Some of the new products, including Inspire Super (a mix of difenoconazole and cyprodinil) and Topguard (flutriafol), are DMIs, and may not persist long before resistance problems appear, he says.
Storm waters ahead?
Others in the registration pipeline include products in the SDHI fungicide class that Sundin says don't provide optimal scab control.
"We're entering a potentially problematic period for the Midwest and Northeast," he says.
Still, apple growers can take steps to reduce risks.
"Make sure you actually have resistance," Beckerman says.
She tests samples for resistant pathogens to help guide growers' spray programs. Spray early and often enough to provide adequate control.
A recent study indicates that an early-season copper spray may reduce fungicide-resistant isolates.
At the same time, growers whose blocks show high inoculum counts should shift from systemic products to protective sprays such as Captan until disease pressure drops, she says.
Rescue programs under those conditions will only create bigger long-term problems, she says. Greater numbers of resistant survivors are likely to overwinter and reproduce.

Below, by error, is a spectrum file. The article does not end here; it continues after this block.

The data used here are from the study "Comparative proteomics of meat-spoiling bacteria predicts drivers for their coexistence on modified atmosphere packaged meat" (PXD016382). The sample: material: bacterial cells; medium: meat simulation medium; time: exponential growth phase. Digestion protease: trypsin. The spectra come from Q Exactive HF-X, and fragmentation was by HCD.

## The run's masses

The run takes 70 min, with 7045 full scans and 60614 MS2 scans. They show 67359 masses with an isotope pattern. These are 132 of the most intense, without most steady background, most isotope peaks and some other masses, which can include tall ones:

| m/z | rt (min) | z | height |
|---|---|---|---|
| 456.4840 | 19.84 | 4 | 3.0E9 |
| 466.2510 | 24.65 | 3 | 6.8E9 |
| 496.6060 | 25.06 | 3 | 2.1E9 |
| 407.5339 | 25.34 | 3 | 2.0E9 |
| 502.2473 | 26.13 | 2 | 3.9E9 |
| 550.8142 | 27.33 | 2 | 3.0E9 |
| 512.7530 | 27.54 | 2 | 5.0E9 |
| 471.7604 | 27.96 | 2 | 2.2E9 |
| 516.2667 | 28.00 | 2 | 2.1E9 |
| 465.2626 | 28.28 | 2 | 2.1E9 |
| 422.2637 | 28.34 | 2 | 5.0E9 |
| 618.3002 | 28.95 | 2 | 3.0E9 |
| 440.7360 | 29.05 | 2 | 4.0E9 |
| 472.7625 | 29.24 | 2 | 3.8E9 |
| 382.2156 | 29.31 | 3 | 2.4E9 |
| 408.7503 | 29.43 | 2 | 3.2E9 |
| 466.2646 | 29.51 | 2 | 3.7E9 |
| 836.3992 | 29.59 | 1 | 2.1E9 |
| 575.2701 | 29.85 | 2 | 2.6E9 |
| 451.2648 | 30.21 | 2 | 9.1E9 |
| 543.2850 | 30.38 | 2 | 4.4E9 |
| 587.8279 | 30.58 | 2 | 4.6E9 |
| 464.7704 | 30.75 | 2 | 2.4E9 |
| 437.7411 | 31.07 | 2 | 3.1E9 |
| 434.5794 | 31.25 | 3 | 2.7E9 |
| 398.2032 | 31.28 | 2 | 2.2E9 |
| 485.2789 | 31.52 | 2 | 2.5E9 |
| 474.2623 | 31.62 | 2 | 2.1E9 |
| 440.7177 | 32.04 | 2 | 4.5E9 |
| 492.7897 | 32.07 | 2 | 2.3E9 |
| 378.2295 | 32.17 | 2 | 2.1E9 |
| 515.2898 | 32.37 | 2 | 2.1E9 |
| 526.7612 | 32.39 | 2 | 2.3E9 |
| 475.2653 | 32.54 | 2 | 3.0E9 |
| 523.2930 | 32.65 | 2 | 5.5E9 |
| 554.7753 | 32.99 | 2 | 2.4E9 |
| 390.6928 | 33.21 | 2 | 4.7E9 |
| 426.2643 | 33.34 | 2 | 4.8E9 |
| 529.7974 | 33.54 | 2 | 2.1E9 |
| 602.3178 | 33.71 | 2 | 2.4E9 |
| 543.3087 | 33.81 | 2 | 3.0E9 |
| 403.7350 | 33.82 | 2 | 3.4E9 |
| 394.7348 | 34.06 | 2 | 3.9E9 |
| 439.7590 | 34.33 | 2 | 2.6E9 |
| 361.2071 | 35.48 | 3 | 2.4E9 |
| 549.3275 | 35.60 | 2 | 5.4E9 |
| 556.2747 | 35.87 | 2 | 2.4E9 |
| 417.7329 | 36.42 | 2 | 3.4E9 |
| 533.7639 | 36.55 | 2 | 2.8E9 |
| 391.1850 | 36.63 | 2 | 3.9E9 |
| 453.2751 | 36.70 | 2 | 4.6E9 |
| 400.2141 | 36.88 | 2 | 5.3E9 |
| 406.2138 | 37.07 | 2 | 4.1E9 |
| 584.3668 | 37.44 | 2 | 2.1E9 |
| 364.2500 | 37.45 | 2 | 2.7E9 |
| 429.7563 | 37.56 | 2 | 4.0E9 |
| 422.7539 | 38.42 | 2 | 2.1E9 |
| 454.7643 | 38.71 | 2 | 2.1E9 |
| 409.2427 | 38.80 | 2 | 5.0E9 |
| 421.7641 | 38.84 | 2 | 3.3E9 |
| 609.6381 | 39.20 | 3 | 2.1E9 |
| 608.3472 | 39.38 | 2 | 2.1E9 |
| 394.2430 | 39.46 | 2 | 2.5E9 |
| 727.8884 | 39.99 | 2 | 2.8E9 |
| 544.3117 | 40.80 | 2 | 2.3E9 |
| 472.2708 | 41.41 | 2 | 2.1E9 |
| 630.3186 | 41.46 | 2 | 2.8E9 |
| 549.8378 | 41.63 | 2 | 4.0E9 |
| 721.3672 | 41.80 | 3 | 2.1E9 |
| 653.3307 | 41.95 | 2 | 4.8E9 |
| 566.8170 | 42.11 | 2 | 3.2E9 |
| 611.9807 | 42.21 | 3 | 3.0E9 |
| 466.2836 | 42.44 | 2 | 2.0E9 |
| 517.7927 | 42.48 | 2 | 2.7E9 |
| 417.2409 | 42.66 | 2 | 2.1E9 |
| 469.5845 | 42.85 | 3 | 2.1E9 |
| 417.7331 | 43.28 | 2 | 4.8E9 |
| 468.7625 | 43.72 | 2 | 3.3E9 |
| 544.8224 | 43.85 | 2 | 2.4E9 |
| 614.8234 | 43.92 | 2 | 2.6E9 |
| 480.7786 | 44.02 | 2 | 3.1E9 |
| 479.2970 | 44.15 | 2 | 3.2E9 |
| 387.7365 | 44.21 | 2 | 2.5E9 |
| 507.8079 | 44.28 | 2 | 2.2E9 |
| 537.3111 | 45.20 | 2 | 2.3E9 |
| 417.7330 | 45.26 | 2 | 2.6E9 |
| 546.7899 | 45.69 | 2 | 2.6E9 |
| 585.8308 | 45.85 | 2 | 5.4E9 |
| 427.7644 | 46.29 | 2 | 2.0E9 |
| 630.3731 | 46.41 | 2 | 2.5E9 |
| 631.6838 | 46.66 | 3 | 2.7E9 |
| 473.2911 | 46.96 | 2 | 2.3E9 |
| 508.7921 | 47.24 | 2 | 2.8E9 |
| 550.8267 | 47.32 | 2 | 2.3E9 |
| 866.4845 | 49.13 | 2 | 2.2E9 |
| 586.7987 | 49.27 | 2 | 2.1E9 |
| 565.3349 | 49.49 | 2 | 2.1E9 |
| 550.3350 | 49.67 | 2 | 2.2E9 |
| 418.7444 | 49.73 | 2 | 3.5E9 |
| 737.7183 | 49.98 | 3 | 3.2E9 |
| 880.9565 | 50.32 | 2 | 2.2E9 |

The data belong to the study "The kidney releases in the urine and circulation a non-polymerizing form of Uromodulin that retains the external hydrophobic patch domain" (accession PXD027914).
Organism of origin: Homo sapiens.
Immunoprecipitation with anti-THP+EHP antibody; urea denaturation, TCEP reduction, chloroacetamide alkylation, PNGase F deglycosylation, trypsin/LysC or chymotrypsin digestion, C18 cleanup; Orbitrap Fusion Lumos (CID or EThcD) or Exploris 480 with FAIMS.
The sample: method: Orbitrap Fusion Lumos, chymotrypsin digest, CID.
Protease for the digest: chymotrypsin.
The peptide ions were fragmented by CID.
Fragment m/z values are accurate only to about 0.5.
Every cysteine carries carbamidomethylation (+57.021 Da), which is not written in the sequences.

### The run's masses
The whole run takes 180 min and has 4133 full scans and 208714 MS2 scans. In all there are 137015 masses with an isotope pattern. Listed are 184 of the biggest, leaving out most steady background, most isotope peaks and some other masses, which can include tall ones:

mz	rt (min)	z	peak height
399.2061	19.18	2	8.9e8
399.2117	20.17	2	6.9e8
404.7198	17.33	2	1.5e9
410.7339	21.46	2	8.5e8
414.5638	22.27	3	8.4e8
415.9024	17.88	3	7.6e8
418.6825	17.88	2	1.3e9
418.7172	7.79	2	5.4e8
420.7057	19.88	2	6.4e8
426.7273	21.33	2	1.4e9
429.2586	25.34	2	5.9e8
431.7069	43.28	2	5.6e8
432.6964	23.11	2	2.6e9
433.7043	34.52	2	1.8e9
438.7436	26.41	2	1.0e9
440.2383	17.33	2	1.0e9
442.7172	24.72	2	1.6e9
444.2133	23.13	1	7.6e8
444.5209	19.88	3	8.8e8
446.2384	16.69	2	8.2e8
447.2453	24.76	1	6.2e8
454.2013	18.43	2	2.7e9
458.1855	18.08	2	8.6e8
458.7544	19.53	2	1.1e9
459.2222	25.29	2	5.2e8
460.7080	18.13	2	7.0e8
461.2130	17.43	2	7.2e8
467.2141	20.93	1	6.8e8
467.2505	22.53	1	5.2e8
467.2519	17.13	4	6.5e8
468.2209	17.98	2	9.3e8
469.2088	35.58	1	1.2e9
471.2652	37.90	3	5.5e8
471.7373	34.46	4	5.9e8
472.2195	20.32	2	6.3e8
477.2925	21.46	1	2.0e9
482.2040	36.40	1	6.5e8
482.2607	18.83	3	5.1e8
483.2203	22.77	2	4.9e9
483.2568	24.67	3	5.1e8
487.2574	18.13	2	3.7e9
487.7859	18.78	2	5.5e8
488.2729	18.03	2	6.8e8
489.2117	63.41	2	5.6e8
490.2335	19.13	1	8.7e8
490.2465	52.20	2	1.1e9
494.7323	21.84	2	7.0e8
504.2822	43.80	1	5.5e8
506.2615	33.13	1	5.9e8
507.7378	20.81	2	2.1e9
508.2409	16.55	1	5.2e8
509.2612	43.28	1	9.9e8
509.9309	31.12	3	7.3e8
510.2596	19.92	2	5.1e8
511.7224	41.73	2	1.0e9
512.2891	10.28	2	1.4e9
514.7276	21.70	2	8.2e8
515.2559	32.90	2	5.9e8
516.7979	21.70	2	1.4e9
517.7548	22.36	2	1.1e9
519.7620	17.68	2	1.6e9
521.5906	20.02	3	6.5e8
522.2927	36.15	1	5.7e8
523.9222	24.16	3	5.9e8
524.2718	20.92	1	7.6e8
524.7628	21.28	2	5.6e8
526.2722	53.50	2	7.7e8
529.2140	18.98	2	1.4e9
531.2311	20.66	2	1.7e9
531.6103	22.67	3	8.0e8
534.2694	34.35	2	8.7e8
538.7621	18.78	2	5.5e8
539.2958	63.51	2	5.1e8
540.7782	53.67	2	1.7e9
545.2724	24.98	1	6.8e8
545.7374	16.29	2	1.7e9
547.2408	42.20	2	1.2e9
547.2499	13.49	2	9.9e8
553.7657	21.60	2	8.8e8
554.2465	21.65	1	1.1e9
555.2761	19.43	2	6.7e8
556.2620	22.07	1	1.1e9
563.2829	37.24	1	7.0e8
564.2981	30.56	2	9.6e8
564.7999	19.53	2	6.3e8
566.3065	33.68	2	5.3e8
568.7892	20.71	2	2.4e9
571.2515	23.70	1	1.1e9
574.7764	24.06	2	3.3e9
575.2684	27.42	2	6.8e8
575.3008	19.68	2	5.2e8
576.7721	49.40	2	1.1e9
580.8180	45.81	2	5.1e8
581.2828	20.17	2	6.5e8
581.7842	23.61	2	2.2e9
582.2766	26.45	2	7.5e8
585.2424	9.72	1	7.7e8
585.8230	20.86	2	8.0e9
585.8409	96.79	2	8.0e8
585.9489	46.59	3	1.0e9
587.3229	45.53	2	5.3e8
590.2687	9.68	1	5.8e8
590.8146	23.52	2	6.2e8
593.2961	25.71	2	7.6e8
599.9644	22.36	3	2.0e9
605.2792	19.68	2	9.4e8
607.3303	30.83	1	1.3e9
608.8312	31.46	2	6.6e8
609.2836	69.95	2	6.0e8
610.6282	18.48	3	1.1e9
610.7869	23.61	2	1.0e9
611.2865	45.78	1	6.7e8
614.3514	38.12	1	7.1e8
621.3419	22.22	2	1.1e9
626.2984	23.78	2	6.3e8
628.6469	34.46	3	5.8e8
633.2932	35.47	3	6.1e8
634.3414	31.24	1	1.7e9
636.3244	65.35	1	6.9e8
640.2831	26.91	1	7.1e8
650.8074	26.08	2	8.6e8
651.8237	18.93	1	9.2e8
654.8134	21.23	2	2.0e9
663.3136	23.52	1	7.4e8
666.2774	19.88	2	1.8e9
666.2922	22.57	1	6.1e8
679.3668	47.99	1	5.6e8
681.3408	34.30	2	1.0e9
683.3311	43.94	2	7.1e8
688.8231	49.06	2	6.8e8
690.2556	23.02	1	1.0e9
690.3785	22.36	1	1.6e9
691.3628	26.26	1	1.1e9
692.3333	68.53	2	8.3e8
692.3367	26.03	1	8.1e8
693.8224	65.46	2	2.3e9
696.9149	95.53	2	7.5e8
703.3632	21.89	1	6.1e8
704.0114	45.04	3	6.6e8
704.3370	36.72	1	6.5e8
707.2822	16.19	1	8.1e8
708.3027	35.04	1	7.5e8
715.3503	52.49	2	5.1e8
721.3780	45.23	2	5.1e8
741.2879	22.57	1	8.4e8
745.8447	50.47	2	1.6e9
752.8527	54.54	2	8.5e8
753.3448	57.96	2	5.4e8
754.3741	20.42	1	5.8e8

"It means one tough year but it will bring (the situation) back to a more manageable level," she says. After harvest, mow between rows and break down leaves with urea applications, Sundin says.
That speeds elimination of the pathogen's food source and helps reduce the next season's sporulation.
Beckerman also suggests planting scab-resistant cultivars when changing over orchard blocks.
For now, Honeycrisp is still fairly resistant, while McIntosh is so susceptible it serves as the canary in the coal mine, the first trees in an orchard to show signs before apple scab radiates outward.
If the worst happens and you're hit hard by a disease epidemic, think twice before turning to sprays with resistance concerns.
"It's a numbers game," Wilcox says. "Ideally you don't use at-risk materials in a rescue mode."